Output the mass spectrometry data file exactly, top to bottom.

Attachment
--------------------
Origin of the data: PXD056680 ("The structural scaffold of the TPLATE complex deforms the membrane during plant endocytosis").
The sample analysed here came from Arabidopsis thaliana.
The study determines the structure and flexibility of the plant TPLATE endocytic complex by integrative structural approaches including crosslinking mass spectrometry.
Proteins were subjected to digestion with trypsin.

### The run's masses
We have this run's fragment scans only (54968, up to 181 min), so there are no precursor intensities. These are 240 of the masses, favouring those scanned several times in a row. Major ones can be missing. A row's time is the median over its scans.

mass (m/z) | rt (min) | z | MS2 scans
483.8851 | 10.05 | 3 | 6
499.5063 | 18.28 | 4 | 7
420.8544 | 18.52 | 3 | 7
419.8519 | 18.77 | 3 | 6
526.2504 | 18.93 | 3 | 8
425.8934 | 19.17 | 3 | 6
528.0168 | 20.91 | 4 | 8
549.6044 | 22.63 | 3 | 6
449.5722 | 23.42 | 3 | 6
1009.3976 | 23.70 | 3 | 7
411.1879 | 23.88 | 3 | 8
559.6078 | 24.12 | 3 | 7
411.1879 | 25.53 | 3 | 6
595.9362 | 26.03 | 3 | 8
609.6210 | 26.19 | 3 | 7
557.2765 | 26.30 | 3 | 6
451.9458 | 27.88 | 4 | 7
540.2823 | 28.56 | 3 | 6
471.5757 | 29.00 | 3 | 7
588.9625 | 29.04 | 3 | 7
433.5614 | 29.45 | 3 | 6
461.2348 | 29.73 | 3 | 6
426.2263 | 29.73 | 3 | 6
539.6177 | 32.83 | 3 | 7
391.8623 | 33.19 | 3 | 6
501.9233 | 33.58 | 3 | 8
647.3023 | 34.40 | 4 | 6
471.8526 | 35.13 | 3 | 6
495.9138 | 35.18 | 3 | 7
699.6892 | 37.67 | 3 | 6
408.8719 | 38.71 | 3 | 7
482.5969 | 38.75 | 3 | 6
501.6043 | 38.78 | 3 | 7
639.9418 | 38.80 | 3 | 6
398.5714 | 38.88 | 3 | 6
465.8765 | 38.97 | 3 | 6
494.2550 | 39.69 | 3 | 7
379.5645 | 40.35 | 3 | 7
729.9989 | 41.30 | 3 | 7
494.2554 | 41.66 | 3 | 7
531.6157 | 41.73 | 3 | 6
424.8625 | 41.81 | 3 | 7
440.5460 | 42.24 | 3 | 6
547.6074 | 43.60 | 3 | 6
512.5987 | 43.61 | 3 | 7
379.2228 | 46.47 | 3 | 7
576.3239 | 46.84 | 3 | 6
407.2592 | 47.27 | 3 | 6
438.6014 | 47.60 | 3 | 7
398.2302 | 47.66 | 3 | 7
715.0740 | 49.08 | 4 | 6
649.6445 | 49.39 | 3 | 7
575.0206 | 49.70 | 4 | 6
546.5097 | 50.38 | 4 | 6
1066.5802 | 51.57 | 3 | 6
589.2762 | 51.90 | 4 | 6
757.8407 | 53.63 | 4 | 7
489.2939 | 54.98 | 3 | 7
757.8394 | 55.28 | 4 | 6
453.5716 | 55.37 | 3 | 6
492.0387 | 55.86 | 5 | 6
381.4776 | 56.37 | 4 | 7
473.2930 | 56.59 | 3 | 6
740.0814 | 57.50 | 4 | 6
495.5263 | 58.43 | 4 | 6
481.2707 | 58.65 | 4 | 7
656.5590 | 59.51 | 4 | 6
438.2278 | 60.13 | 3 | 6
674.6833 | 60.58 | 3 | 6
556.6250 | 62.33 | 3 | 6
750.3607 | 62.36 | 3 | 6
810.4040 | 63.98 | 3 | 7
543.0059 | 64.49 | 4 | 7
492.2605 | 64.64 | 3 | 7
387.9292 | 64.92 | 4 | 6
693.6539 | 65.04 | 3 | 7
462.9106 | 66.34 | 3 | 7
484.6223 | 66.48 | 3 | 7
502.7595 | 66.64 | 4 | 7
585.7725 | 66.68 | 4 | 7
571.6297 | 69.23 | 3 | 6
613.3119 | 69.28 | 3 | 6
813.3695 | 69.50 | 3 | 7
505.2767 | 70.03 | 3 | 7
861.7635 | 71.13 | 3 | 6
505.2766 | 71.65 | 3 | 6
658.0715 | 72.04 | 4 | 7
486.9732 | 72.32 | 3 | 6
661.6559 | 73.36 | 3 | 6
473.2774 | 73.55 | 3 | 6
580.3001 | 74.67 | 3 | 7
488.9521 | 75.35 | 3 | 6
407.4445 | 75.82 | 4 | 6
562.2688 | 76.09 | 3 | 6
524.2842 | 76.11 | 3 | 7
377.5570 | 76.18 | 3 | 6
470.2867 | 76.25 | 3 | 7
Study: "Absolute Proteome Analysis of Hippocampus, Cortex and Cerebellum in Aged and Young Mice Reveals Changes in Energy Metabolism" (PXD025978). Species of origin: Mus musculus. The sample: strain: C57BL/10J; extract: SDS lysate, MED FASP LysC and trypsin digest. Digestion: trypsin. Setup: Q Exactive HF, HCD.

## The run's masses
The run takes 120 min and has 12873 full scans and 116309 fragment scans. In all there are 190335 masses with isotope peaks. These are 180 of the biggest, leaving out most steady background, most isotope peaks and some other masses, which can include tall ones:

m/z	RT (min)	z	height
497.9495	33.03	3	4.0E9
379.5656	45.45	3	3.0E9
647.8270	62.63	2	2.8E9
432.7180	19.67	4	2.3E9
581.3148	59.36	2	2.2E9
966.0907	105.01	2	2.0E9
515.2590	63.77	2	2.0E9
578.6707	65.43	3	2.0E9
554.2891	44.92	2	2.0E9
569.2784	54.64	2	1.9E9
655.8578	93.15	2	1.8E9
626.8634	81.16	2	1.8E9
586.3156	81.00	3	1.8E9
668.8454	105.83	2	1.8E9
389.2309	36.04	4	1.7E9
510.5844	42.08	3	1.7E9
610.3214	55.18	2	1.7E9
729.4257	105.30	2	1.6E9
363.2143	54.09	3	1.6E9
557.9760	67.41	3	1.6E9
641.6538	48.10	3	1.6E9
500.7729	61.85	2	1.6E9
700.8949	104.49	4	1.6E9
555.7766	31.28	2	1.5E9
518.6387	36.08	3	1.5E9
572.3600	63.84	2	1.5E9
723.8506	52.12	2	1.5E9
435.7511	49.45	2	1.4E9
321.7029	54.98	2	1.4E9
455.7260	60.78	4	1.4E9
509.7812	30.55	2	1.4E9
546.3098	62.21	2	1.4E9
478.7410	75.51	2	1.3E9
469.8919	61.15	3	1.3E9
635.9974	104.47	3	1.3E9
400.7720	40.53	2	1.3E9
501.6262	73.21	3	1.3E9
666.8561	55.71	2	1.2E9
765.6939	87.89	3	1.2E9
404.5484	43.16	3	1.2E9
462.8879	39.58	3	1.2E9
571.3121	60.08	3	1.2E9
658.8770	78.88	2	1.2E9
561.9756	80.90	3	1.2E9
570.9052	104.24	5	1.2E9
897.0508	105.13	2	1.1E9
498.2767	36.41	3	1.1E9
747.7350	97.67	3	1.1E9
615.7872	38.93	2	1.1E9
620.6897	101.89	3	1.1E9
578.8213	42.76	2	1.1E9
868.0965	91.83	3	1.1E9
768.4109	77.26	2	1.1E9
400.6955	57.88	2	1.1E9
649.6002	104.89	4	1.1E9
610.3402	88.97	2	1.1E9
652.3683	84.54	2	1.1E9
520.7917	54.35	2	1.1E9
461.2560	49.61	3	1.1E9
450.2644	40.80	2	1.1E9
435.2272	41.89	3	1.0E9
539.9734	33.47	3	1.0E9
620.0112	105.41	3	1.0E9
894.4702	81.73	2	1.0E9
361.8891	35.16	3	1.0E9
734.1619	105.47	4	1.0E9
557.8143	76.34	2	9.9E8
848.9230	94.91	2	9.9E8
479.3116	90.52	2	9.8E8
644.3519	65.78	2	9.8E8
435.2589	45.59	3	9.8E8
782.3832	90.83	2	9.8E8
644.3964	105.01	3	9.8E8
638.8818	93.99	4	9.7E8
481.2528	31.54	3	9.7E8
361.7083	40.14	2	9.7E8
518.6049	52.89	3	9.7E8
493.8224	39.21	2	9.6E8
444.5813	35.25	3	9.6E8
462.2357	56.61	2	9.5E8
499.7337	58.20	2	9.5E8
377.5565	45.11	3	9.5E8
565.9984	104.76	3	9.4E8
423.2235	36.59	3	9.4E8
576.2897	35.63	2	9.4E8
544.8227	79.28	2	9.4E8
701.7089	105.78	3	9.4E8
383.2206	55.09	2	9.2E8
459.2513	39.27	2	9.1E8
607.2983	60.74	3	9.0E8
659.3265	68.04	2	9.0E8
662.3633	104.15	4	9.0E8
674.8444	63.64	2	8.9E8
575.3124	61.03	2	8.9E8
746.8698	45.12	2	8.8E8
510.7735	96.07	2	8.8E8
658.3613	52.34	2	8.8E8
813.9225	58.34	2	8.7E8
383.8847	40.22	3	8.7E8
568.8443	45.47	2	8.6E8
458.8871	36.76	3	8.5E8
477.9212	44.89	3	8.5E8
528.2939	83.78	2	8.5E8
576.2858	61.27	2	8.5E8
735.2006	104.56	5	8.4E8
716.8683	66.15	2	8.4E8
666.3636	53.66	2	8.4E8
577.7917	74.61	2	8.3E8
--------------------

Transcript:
Origin of the data: PXD056680 ("The structural scaffold of the TPLATE complex deforms the membrane during plant endocytosis").
The sample analysed here came from Arabidopsis thaliana.
The study determines the structure and flexibility of the plant TPLATE endocytic complex by integrative structural approaches including crosslinking mass spectrometry.
Proteins were subjected to digestion with trypsin.

### The run's masses
We have this run's fragment scans only (54968, up to 181 min), so there are no precursor intensities. These are 240 of the masses, favouring those scanned several times in a row. Major ones can be missing. A row's time is the median over its scans.

mass (m/z) | rt (min) | z | MS2 scans
483.8851 | 10.05 | 3 | 6
499.5063 | 18.28 | 4 | 7
420.8544 | 18.52 | 3 | 7
419.8519 | 18.77 | 3 | 6
526.2504 | 18.93 | 3 | 8
425.8934 | 19.17 | 3 | 6
528.0168 | 20.91 | 4 | 8
549.6044 | 22.63 | 3 | 6
449.5722 | 23.42 | 3 | 6
1009.3976 | 23.70 | 3 | 7
411.1879 | 23.88 | 3 | 8
559.6078 | 24.12 | 3 | 7
411.1879 | 25.53 | 3 | 6
595.9362 | 26.03 | 3 | 8
609.6210 | 26.19 | 3 | 7
557.2765 | 26.30 | 3 | 6
451.9458 | 27.88 | 4 | 7
540.2823 | 28.56 | 3 | 6
471.5757 | 29.00 | 3 | 7
588.9625 | 29.04 | 3 | 7
433.5614 | 29.45 | 3 | 6
461.2348 | 29.73 | 3 | 6
426.2263 | 29.73 | 3 | 6
539.6177 | 32.83 | 3 | 7
391.8623 | 33.19 | 3 | 6
501.9233 | 33.58 | 3 | 8
647.3023 | 34.40 | 4 | 6
471.8526 | 35.13 | 3 | 6
495.9138 | 35.18 | 3 | 7
699.6892 | 37.67 | 3 | 6
408.8719 | 38.71 | 3 | 7
482.5969 | 38.75 | 3 | 6
501.6043 | 38.78 | 3 | 7
639.9418 | 38.80 | 3 | 6
398.5714 | 38.88 | 3 | 6
465.8765 | 38.97 | 3 | 6
494.2550 | 39.69 | 3 | 7
379.5645 | 40.35 | 3 | 7
729.9989 | 41.30 | 3 | 7
494.2554 | 41.66 | 3 | 7
531.6157 | 41.73 | 3 | 6
424.8625 | 41.81 | 3 | 7
440.5460 | 42.24 | 3 | 6
547.6074 | 43.60 | 3 | 6
512.5987 | 43.61 | 3 | 7
379.2228 | 46.47 | 3 | 7
576.3239 | 46.84 | 3 | 6
407.2592 | 47.27 | 3 | 6
438.6014 | 47.60 | 3 | 7
398.2302 | 47.66 | 3 | 7
715.0740 | 49.08 | 4 | 6
649.6445 | 49.39 | 3 | 7
575.0206 | 49.70 | 4 | 6
546.5097 | 50.38 | 4 | 6
1066.5802 | 51.57 | 3 | 6
589.2762 | 51.90 | 4 | 6
757.8407 | 53.63 | 4 | 7
489.2939 | 54.98 | 3 | 7
757.8394 | 55.28 | 4 | 6
453.5716 | 55.37 | 3 | 6
492.0387 | 55.86 | 5 | 6
381.4776 | 56.37 | 4 | 7
473.2930 | 56.59 | 3 | 6
740.0814 | 57.50 | 4 | 6
495.5263 | 58.43 | 4 | 6
481.2707 | 58.65 | 4 | 7
656.5590 | 59.51 | 4 | 6
438.2278 | 60.13 | 3 | 6
674.6833 | 60.58 | 3 | 6
556.6250 | 62.33 | 3 | 6
750.3607 | 62.36 | 3 | 6
810.4040 | 63.98 | 3 | 7
543.0059 | 64.49 | 4 | 7
492.2605 | 64.64 | 3 | 7
387.9292 | 64.92 | 4 | 6
693.6539 | 65.04 | 3 | 7
462.9106 | 66.34 | 3 | 7
484.6223 | 66.48 | 3 | 7
502.7595 | 66.64 | 4 | 7
585.7725 | 66.68 | 4 | 7
571.6297 | 69.23 | 3 | 6
613.3119 | 69.28 | 3 | 6
813.3695 | 69.50 | 3 | 7
505.2767 | 70.03 | 3 | 7
861.7635 | 71.13 | 3 | 6
505.2766 | 71.65 | 3 | 6
658.0715 | 72.04 | 4 | 7
486.9732 | 72.32 | 3 | 6
661.6559 | 73.36 | 3 | 6
473.2774 | 73.55 | 3 | 6
580.3001 | 74.67 | 3 | 7
488.9521 | 75.35 | 3 | 6
407.4445 | 75.82 | 4 | 6
562.2688 | 76.09 | 3 | 6
524.2842 | 76.11 | 3 | 7
377.5570 | 76.18 | 3 | 6
470.2867 | 76.25 | 3 | 7
Study: "Absolute Proteome Analysis of Hippocampus, Cortex and Cerebellum in Aged and Young Mice Reveals Changes in Energy Metabolism" (PXD025978). Species of origin: Mus musculus. The sample: strain: C57BL/10J; extract: SDS lysate, MED FASP LysC and trypsin digest. Digestion: trypsin. Setup: Q Exactive HF, HCD.

## The run's masses
The run takes 120 min and has 12873 full scans and 116309 fragment scans. In all there are 190335 masses with isotope peaks. These are 180 of the biggest, leaving out most steady background, most isotope peaks and some other masses, which can include tall ones:

m/z	RT (min)	z	height
497.9495	33.03	3	4.0E9
379.5656	45.45	3	3.0E9
647.8270	62.63	2	2.8E9
432.7180	19.67	4	2.3E9
581.3148	59.36	2	2.2E9
966.0907	105.01	2	2.0E9
515.2590	63.77	2	2.0E9
578.6707	65.43	3	2.0E9
554.2891	44.92	2	2.0E9
569.2784	54.64	2	1.9E9
655.8578	93.15	2	1.8E9
626.8634	81.16	2	1.8E9
586.3156	81.00	3	1.8E9
668.8454	105.83	2	1.8E9
389.2309	36.04	4	1.7E9
510.5844	42.08	3	1.7E9
610.3214	55.18	2	1.7E9
729.4257	105.30	2	1.6E9
363.2143	54.09	3	1.6E9
557.9760	67.41	3	1.6E9
641.6538	48.10	3	1.6E9
500.7729	61.85	2	1.6E9
700.8949	104.49	4	1.6E9
555.7766	31.28	2	1.5E9
518.6387	36.08	3	1.5E9
572.3600	63.84	2	1.5E9
723.8506	52.12	2	1.5E9
435.7511	49.45	2	1.4E9
321.7029	54.98	2	1.4E9
455.7260	60.78	4	1.4E9
509.7812	30.55	2	1.4E9
546.3098	62.21	2	1.4E9
478.7410	75.51	2	1.3E9
469.8919	61.15	3	1.3E9
635.9974	104.47	3	1.3E9
400.7720	40.53	2	1.3E9
501.6262	73.21	3	1.3E9
666.8561	55.71	2	1.2E9
765.6939	87.89	3	1.2E9
404.5484	43.16	3	1.2E9
462.8879	39.58	3	1.2E9
571.3121	60.08	3	1.2E9
658.8770	78.88	2	1.2E9
561.9756	80.90	3	1.2E9
570.9052	104.24	5	1.2E9
897.0508	105.13	2	1.1E9
498.2767	36.41	3	1.1E9
747.7350	97.67	3	1.1E9
615.7872	38.93	2	1.1E9
620.6897	101.89	3	1.1E9
578.8213	42.76	2	1.1E9
868.0965	91.83	3	1.1E9
768.4109	77.26	2	1.1E9
400.6955	57.88	2	1.1E9
649.6002	104.89	4	1.1E9
610.3402	88.97	2	1.1E9
652.3683	84.54	2	1.1E9
520.7917	54.35	2	1.1E9
461.2560	49.61	3	1.1E9
450.2644	40.80	2	1.1E9
435.2272	41.89	3	1.0E9
539.9734	33.47	3	1.0E9
620.0112	105.41	3	1.0E9
894.4702	81.73	2	1.0E9
361.8891	35.16	3	1.0E9
734.1619	105.47	4	1.0E9
557.8143	76.34	2	9.9E8
848.9230	94.91	2	9.9E8
479.3116	90.52	2	9.8E8
644.3519	65.78	2	9.8E8
435.2589	45.59	3	9.8E8
782.3832	90.83	2	9.8E8
644.3964	105.01	3	9.8E8
638.8818	93.99	4	9.7E8
481.2528	31.54	3	9.7E8
361.7083	40.14	2	9.7E8
518.6049	52.89	3	9.7E8
493.8224	39.21	2	9.6E8
444.5813	35.25	3	9.6E8
462.2357	56.61	2	9.5E8
499.7337	58.20	2	9.5E8
377.5565	45.11	3	9.5E8
565.9984	104.76	3	9.4E8
423.2235	36.59	3	9.4E8
576.2897	35.63	2	9.4E8
544.8227	79.28	2	9.4E8
701.7089	105.78	3	9.4E8
383.2206	55.09	2	9.2E8
459.2513	39.27	2	9.1E8
607.2983	60.74	3	9.0E8
659.3265	68.04	2	9.0E8
662.3633	104.15	4	9.0E8
674.8444	63.64	2	8.9E8
575.3124	61.03	2	8.9E8
746.8698	45.12	2	8.8E8
510.7735	96.07	2	8.8E8
658.3613	52.34	2	8.8E8
813.9225	58.34	2	8.7E8
383.8847	40.22	3	8.7E8
568.8443	45.47	2	8.6E8
458.8871	36.76	3	8.5E8
477.9212	44.89	3	8.5E8
528.2939	83.78	2	8.5E8
576.2858	61.27	2	8.5E8
735.2006	104.56	5	8.4E8
716.8683	66.15	2	8.4E8
666.3636	53.66	2	8.4E8
577.7917	74.61	2	8.3E8